What is it that you find most difficult about committing to the process of psychotherapy?  There’s usually some degree of fear – fear of the unknown, fear of what you’ll discover, fear of change.  But sometimes the most troublesome part of seeking therapy is the fear of being judged.

Where does this fear come from?  Fear of judgment comes from a core belief that was established early in life.  Our core belief system gives out many messages.  Some are positive and some are destructive to our well-being.  “I am safe” is one belief that helps us to take risks and to feel comfortable in the world.  Holding this belief does not mean that you are reckless and take unnecessary risks.  Rather it means that you can step out of your comfort zone and believe that everything will be ok, even if ok involves fear and discomfort.

A belief system that creates fear and keeps us from seeking therapy might go something like this:  “I can’t trust”.  Because our beliefs are deeply etched into our brains, it is difficult to challenge this.  But a first step may be to find the courage to seek counseling – not an easy task.

Why would I do that when I don’t trust that my therapist will not judge me?  This is a good question and one that has a simple answer:  we are trained to accept and honor all beliefs.  Whether your core belief tells you that the world is safe; whether there is fear that you will be judged, my core belief is that there are many different ways of thinking/feeling/doing.  One size fits all doesn’t apply here.   Even if your therapist holds a belief system that is different from yours, you can rest assured that he/she is able to set aside any personal beliefs and respect you enough to listen, honor and accept you as a person.   Please consider this 12 minute TED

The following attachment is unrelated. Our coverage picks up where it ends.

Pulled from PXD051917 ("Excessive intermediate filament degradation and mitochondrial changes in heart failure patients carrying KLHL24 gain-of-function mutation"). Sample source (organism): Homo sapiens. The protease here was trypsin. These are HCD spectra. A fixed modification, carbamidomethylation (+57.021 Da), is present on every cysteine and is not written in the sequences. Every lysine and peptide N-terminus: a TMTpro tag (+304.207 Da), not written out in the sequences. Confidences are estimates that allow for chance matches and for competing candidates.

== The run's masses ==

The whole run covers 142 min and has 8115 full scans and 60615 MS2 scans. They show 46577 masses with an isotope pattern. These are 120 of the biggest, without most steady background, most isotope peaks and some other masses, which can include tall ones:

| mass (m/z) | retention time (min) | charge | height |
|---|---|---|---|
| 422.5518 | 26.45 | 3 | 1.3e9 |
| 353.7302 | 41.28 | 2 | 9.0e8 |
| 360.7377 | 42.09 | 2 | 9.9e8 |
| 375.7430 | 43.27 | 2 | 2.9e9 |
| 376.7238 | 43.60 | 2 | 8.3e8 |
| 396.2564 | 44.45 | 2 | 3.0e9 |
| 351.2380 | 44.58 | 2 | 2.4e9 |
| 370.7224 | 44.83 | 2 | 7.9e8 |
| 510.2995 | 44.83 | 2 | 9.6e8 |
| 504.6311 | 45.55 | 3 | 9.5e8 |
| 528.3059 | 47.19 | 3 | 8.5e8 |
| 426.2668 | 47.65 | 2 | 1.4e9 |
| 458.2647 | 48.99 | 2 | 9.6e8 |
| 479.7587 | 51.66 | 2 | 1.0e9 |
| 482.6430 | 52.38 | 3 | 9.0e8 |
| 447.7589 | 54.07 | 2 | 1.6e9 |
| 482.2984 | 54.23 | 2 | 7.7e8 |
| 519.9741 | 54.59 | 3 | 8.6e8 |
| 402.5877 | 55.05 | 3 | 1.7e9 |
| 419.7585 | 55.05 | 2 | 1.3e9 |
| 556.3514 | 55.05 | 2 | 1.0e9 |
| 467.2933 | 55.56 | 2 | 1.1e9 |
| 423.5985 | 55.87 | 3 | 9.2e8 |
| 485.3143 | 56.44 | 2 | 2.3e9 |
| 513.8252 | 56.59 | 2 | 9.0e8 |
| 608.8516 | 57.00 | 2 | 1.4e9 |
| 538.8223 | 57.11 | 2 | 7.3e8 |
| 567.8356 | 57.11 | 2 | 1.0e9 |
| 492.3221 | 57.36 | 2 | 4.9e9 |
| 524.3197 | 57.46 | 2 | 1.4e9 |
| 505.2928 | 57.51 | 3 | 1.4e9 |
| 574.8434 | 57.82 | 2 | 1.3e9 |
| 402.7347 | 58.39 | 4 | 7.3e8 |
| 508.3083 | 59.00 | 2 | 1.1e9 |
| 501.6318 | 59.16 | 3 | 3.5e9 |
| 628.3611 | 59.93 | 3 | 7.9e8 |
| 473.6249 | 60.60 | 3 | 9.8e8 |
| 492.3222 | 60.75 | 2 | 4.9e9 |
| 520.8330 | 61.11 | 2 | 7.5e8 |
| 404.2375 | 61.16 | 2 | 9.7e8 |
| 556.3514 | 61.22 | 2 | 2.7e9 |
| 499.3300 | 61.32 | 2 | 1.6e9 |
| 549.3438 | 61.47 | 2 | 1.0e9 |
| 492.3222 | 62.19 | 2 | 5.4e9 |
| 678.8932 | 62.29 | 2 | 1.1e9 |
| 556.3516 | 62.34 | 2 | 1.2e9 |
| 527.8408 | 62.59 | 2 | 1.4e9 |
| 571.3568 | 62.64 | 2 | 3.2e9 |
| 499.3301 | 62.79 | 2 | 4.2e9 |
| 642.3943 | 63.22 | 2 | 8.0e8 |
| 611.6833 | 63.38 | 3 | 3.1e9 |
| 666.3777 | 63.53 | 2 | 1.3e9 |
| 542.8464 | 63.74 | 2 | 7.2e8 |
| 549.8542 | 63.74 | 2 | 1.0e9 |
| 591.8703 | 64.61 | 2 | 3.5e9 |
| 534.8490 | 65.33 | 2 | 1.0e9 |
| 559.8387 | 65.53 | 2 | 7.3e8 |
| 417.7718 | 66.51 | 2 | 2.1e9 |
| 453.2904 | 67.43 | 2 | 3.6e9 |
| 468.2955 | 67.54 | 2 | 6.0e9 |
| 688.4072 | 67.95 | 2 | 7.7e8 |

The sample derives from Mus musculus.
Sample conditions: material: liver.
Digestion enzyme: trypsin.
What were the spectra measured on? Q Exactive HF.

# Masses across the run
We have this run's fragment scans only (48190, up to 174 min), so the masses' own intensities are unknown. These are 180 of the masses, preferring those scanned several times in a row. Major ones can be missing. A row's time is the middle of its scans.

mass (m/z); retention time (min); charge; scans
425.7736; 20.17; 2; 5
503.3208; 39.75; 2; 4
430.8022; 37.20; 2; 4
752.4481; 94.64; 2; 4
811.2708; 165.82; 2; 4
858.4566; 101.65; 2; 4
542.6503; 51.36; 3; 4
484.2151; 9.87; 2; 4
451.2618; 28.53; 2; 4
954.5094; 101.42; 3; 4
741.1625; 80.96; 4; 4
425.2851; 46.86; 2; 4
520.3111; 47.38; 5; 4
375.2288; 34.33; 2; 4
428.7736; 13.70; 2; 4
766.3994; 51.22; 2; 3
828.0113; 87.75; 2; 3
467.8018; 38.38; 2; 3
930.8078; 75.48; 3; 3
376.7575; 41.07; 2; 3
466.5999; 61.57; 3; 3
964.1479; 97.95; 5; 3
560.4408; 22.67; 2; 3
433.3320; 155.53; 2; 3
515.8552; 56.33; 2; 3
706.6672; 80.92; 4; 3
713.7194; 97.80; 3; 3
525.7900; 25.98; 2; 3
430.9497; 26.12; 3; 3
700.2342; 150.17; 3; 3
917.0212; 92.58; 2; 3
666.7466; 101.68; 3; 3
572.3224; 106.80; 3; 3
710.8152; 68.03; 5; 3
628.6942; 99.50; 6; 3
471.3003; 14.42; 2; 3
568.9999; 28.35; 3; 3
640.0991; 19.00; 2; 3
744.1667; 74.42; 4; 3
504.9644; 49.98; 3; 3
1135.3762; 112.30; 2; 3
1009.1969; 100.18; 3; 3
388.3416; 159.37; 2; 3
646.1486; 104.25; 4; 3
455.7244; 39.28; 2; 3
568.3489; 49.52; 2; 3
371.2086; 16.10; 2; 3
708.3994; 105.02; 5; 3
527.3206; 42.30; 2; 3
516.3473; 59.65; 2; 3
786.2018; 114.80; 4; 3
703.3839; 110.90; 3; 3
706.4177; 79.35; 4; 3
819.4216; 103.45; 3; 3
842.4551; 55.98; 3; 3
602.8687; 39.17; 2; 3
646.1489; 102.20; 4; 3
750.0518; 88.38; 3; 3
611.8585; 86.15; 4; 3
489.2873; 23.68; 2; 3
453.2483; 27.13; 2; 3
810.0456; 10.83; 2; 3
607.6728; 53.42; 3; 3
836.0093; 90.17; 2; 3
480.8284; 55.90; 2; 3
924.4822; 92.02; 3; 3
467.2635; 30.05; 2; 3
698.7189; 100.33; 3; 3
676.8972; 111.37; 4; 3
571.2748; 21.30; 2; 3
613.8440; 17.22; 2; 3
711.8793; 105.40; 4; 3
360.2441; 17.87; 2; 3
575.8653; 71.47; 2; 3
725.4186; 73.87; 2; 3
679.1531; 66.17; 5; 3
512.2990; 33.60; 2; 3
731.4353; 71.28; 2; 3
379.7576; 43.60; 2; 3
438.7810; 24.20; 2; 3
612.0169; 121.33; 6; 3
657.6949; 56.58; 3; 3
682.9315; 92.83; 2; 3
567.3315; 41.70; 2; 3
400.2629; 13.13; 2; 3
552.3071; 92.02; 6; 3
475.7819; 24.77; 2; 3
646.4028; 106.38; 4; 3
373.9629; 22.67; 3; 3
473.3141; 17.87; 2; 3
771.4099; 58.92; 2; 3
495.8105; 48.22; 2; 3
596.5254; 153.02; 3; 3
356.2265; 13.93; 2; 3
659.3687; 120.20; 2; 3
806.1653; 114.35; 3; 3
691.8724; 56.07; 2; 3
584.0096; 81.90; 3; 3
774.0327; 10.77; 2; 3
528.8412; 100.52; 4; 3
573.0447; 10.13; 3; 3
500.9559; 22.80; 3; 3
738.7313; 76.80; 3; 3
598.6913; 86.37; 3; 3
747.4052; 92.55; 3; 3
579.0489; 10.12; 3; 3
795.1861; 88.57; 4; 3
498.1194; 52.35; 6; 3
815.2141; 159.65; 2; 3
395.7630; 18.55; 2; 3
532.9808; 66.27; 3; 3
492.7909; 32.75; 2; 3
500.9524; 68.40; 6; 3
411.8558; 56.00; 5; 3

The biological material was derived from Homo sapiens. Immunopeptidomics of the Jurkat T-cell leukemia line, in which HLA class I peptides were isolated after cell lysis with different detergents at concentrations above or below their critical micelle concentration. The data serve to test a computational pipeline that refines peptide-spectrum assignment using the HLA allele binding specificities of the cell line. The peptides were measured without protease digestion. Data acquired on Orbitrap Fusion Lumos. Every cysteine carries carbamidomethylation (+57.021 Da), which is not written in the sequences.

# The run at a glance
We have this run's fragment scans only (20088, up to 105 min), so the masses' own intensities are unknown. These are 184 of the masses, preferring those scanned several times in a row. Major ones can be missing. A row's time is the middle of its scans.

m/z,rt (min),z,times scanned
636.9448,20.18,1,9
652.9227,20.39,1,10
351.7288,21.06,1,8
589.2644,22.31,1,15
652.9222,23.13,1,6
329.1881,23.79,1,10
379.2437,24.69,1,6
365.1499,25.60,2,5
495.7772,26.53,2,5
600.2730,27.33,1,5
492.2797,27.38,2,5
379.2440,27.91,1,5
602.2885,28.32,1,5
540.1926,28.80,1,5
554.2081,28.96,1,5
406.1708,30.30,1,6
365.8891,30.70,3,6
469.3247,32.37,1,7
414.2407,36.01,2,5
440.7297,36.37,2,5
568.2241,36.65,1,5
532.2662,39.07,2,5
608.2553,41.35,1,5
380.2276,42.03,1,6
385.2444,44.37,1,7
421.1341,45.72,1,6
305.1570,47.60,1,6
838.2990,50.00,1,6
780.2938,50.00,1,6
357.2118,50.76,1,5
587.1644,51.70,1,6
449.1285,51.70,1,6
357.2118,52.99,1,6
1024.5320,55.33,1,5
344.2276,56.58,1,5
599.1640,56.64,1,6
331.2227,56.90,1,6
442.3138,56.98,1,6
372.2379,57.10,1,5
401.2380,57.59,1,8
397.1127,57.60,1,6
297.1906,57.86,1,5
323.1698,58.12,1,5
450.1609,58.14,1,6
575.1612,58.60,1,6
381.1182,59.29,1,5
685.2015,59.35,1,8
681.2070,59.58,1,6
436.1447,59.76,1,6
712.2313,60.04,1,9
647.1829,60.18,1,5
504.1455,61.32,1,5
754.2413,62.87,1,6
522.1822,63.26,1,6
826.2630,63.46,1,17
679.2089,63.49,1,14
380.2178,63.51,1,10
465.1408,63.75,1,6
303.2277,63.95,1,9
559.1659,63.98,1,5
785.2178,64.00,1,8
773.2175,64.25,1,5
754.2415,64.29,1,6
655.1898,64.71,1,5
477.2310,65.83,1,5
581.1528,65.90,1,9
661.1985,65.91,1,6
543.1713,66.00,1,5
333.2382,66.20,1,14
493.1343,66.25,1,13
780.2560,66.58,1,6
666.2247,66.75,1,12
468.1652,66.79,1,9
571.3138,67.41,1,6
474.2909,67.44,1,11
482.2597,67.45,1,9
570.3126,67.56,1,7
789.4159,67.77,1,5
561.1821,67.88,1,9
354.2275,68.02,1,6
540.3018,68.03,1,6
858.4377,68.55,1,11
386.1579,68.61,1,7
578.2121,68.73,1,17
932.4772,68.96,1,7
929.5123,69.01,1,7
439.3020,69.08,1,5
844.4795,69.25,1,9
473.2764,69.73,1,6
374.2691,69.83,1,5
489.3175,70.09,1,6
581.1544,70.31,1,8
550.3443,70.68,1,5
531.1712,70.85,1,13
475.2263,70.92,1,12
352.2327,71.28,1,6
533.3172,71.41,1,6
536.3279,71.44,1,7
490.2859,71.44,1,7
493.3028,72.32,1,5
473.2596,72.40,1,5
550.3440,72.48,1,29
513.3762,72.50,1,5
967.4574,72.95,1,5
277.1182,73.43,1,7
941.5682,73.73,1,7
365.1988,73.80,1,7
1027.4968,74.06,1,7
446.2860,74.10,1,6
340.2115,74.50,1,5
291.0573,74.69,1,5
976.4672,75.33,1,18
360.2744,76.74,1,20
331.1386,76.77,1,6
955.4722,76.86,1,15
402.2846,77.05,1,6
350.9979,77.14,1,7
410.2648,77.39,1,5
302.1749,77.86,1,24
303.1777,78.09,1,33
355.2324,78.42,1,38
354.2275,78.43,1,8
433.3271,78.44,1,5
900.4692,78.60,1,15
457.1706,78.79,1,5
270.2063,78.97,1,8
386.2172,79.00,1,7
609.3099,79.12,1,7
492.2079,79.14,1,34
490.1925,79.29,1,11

Talk
 as you move toward healing.

Lisa Ransford, LPC, CACII  is a member of The Therapist Group at Maria Droste Counseling Center. She works with individuals and couples to find balance and achieve their goals.

Need Help?

If you would like to speak to a therapist about this subject or about any other issue you may be experiencing, contact the Maria Droste Access Center at 303-867-4600.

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by Lisa Ransford, LPC, CACII